Arguably the worst thing is that it’s entirely free of information. The point is too obvious to need labouring, but look briefly at one of the old classics:

Put aside the clever headline, sharp tone and expertly crafted momentum that carries you to the end – and look at the actual information being conveyed. 32 miles to the gallon. Five pints of oil. No need for anti-freeze. 40,000 miles per set of tyres. Smaller parking spots. Lower insurance. Cheaper repairs. 

The same goes for one of the other old classics. 


This one has dated in terms of social attitudes, and maybe the ‘warpath’ ending is a bit formulaic. But again, look how hard the copy is working. You learn all about the details of how the shoes are made. Not just the inspiration for the design and the philosophy behind it, but the nerdy details of how the design has been subtly improved over the years. And the details are interesting. Strip away the jokes and the rhetorical tricks and the tone of voice and you’re left with a pile of solid, irreducible facts. 

With the Apple ad, you get nothing. You search in vain for a single detail or piece of evidence. Something that demonstrates how they design from the point of view of the user. Any small detail that signals artistry, craft and invention without simply proclaiming it. 

Of course, there’s one difference that Apple could use to defend itself. Unlike Think Small or Timberland, this isn’t a product ad. It’s a brand ad. It’s not about explaining the details of a particular product to you, but giving a more general sense of Apple and its values and philosophy. We’re not in the era of hard sell any more; it’s more sophisticated these days. 

It’s at this point I begin to lose the power of rational argument and feel like throwing things at hard surfaces. First of all, I can’t think of a better ‘brand ad’ for VW or Timberland than the ones above. Each of them leaves me with a pretty good impression of the brand, its philosophy and its values. Secondly, I can’t think of a worse brand ad for Apple than this one. Has no one ever told them that you don’t convince people you’re cool by going on about how cool you are? They start the ad by saying they think about everything from the user’s point of view, then spend the rest talking relentlessly about themselves. The final lines are a veritable orgasm of self-regard. You put your logo on your product? That is a massively uninteresting thing to tell me. (It might conceivably be interesting if Apple didn’t put their logo on their products, but relied on people working it out for themselves because they’re so brilliantly designed – that would at least be a story to tell in a long copy ad.)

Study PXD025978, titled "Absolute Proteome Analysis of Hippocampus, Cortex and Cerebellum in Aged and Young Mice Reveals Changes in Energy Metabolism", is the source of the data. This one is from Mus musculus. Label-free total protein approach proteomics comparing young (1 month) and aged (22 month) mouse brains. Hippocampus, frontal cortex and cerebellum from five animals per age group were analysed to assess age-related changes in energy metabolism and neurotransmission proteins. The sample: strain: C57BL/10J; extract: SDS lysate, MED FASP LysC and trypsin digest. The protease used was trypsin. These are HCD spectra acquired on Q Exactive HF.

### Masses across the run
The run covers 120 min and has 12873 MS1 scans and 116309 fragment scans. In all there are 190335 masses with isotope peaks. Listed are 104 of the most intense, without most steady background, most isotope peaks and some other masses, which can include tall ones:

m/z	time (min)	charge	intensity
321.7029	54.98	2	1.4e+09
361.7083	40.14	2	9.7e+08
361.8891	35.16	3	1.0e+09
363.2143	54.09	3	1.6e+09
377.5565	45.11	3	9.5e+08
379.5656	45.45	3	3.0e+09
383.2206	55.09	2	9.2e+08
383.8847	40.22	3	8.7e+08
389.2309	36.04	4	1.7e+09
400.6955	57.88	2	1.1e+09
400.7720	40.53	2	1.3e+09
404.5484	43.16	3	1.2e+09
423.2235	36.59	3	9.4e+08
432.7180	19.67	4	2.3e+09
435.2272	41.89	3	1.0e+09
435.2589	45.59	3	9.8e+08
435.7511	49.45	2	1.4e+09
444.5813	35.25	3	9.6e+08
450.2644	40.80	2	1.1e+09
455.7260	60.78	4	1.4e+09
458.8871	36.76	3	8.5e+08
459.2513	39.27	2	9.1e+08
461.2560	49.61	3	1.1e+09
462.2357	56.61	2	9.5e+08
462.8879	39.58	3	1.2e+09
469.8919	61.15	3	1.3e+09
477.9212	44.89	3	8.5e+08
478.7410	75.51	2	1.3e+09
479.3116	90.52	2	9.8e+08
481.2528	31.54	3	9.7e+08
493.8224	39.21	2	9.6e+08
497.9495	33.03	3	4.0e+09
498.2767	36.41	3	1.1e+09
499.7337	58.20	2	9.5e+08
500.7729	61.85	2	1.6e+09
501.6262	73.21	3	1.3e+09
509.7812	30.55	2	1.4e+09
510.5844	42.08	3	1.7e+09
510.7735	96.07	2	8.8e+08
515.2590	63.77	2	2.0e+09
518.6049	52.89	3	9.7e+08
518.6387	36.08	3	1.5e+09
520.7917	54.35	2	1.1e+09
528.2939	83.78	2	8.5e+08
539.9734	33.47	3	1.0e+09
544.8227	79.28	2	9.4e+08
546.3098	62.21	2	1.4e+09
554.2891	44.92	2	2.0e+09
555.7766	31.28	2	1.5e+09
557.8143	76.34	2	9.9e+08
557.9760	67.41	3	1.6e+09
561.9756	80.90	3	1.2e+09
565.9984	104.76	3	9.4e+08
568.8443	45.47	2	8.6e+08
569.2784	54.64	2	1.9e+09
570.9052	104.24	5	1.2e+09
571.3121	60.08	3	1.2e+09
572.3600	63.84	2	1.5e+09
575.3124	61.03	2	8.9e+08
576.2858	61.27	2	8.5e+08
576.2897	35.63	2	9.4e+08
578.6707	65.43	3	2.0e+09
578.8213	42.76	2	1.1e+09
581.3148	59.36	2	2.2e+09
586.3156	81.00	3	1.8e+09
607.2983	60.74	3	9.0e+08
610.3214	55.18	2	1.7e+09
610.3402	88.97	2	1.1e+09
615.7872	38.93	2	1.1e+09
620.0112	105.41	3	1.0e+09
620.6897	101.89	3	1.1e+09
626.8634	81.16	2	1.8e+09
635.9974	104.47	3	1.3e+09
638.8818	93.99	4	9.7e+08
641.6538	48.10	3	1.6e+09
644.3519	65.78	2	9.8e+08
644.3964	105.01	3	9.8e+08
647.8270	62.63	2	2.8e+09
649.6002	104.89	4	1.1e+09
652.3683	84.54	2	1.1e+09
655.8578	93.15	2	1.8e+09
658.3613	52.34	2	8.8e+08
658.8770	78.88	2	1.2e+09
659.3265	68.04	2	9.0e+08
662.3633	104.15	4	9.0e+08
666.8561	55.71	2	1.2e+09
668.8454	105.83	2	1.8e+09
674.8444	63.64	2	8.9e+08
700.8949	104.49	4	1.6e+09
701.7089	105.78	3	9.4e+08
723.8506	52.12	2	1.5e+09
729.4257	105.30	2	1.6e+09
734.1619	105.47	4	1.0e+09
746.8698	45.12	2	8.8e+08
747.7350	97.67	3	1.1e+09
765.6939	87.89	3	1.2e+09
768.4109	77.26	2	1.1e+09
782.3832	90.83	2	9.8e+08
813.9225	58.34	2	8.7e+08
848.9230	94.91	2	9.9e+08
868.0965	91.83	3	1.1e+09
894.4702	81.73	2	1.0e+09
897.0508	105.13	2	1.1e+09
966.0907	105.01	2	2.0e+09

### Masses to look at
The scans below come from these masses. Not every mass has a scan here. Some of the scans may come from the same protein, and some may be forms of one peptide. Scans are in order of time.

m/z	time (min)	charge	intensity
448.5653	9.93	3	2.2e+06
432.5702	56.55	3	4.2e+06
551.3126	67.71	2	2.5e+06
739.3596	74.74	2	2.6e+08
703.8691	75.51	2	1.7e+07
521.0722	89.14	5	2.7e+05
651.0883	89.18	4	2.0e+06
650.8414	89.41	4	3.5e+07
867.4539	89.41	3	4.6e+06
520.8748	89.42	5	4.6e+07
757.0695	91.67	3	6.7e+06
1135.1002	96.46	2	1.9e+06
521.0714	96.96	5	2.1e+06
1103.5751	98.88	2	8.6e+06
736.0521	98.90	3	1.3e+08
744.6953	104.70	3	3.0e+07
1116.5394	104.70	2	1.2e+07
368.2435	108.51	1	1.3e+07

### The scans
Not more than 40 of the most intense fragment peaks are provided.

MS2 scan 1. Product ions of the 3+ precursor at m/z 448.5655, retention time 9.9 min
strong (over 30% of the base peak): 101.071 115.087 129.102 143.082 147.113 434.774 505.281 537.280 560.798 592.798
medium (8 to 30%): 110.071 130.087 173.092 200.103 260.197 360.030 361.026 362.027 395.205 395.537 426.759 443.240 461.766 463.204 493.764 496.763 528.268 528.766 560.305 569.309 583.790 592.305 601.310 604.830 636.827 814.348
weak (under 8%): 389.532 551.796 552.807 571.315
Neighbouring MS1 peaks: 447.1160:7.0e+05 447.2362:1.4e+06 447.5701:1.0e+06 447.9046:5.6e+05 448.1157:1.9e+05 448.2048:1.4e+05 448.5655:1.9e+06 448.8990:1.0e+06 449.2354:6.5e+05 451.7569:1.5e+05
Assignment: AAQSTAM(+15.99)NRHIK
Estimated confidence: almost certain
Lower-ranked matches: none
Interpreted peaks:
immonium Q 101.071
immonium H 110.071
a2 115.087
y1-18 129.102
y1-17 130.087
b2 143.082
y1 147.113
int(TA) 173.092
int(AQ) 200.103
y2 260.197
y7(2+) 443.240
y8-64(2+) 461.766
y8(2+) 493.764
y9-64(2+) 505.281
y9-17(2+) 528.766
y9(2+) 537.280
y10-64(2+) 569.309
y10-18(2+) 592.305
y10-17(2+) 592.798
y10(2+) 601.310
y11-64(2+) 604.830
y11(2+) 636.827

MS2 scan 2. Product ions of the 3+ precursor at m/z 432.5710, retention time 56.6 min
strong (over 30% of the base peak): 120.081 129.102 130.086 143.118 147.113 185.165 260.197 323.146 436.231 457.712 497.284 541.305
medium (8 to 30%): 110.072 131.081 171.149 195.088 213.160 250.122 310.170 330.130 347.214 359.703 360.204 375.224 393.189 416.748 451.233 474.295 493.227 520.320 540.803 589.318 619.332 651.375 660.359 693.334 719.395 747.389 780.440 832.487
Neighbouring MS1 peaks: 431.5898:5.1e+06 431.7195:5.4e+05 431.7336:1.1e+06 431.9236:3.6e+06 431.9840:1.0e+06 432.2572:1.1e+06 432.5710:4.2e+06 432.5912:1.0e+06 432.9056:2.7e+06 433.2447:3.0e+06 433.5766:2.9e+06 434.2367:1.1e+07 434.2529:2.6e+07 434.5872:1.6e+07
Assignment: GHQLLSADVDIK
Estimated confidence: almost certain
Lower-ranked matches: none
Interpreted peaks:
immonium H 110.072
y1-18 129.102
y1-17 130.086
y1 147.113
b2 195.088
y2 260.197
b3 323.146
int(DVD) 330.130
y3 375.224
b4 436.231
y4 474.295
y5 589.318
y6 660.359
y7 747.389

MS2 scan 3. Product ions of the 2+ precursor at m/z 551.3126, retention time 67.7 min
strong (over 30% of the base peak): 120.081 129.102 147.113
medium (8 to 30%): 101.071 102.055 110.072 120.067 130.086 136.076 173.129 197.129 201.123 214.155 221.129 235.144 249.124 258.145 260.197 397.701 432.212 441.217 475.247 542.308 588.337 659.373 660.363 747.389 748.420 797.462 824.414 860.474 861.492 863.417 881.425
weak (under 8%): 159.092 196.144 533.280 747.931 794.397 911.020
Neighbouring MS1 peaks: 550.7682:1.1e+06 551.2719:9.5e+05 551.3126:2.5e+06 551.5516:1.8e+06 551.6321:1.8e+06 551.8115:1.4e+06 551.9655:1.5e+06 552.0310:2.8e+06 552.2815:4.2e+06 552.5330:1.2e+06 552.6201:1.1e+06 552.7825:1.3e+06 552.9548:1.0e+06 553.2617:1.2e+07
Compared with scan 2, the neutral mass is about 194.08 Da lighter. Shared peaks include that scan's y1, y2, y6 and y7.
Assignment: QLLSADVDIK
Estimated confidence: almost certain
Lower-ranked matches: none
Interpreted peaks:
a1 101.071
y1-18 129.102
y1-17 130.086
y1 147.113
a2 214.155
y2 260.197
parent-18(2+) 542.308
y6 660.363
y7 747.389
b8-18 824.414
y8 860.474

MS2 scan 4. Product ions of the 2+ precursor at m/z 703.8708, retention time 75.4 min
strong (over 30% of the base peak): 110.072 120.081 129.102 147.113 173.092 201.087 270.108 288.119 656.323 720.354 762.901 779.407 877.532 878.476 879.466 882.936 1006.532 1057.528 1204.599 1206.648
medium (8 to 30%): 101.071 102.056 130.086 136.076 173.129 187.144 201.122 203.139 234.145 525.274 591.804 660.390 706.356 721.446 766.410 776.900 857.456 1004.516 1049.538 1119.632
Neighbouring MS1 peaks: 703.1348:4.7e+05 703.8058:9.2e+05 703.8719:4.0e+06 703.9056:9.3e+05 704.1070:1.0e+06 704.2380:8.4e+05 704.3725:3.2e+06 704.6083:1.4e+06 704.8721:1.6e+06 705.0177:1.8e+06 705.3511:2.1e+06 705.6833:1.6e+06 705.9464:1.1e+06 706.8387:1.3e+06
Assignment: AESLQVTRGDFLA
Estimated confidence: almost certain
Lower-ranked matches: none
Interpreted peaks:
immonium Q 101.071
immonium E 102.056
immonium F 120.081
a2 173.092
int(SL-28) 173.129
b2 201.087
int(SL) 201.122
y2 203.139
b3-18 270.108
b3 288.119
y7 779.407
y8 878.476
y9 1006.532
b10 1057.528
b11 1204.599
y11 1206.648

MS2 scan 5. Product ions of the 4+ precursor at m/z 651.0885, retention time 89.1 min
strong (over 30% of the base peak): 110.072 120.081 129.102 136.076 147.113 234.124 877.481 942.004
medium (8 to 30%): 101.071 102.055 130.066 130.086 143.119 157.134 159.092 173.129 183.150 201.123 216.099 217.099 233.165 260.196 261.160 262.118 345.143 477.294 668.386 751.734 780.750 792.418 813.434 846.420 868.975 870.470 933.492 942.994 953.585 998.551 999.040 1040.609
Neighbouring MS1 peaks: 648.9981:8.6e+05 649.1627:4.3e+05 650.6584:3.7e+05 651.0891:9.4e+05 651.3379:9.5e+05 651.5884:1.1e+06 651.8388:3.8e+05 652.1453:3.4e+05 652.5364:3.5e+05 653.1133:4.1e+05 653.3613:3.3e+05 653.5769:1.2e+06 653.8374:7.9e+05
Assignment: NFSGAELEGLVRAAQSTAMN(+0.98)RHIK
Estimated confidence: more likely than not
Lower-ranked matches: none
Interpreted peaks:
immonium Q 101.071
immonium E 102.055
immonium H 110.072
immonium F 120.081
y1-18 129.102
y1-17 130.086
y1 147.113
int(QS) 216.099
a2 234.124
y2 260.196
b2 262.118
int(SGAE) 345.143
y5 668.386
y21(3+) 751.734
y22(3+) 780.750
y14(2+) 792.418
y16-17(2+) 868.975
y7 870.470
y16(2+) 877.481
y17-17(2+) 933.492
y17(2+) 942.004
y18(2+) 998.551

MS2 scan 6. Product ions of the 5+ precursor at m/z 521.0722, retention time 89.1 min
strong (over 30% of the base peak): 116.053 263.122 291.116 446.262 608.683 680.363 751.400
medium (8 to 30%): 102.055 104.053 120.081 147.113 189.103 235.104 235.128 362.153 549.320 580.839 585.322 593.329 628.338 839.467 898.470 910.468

Life is too short to analyse all the other vacuities and non-sequiturs, but it gets particularly acute in the second-to-third ‘stanzas’.

If you are busy making everything, 
How can you perfect anything? 

We don't believe in coincidence. 
Or dumb luck. 
There are a thousand "no's" 
For every "yes."  

What are you talking about? Why did you just jump from perfecting things to coincidences? What’s dumb about luck? Don't luck and serendipity play a part in the design process? I get that you’re talking about being perfectionists and thinking about things, but give me an example. Anything. This reads like a succession of those vaguely New Age quotes that people stick on Facebook with a picture of a sunset. 

Possibly the most excruciating thing about the advert is that it contains its own damning critique, right here:

Who will this help? 
Will it make life better? 
Does this deserve to exist? 

Did anyone ask the same questions about this copy or this campaign? (Campaign may be stretching it – there are four executions, each featuring a different image but exactly the same copy.)




Finally, there are the line breaks.  It’s become a worrying trend in long copy ads to lay them out like poetry. Tesco did the same thing with its recent (pre-George Osborne) apology ad:Tesco

It’s tangentially interesting that both Tesco and Apple make use of the phrase This is it in their copy. The similarity is telling – it’s one of those emphatic phrases that is pure tone and no meaning. The kind of thing you say to convince yourself something is happening when it isn’t. If you find yourself including it in a piece of copy, you know something has gone wrong.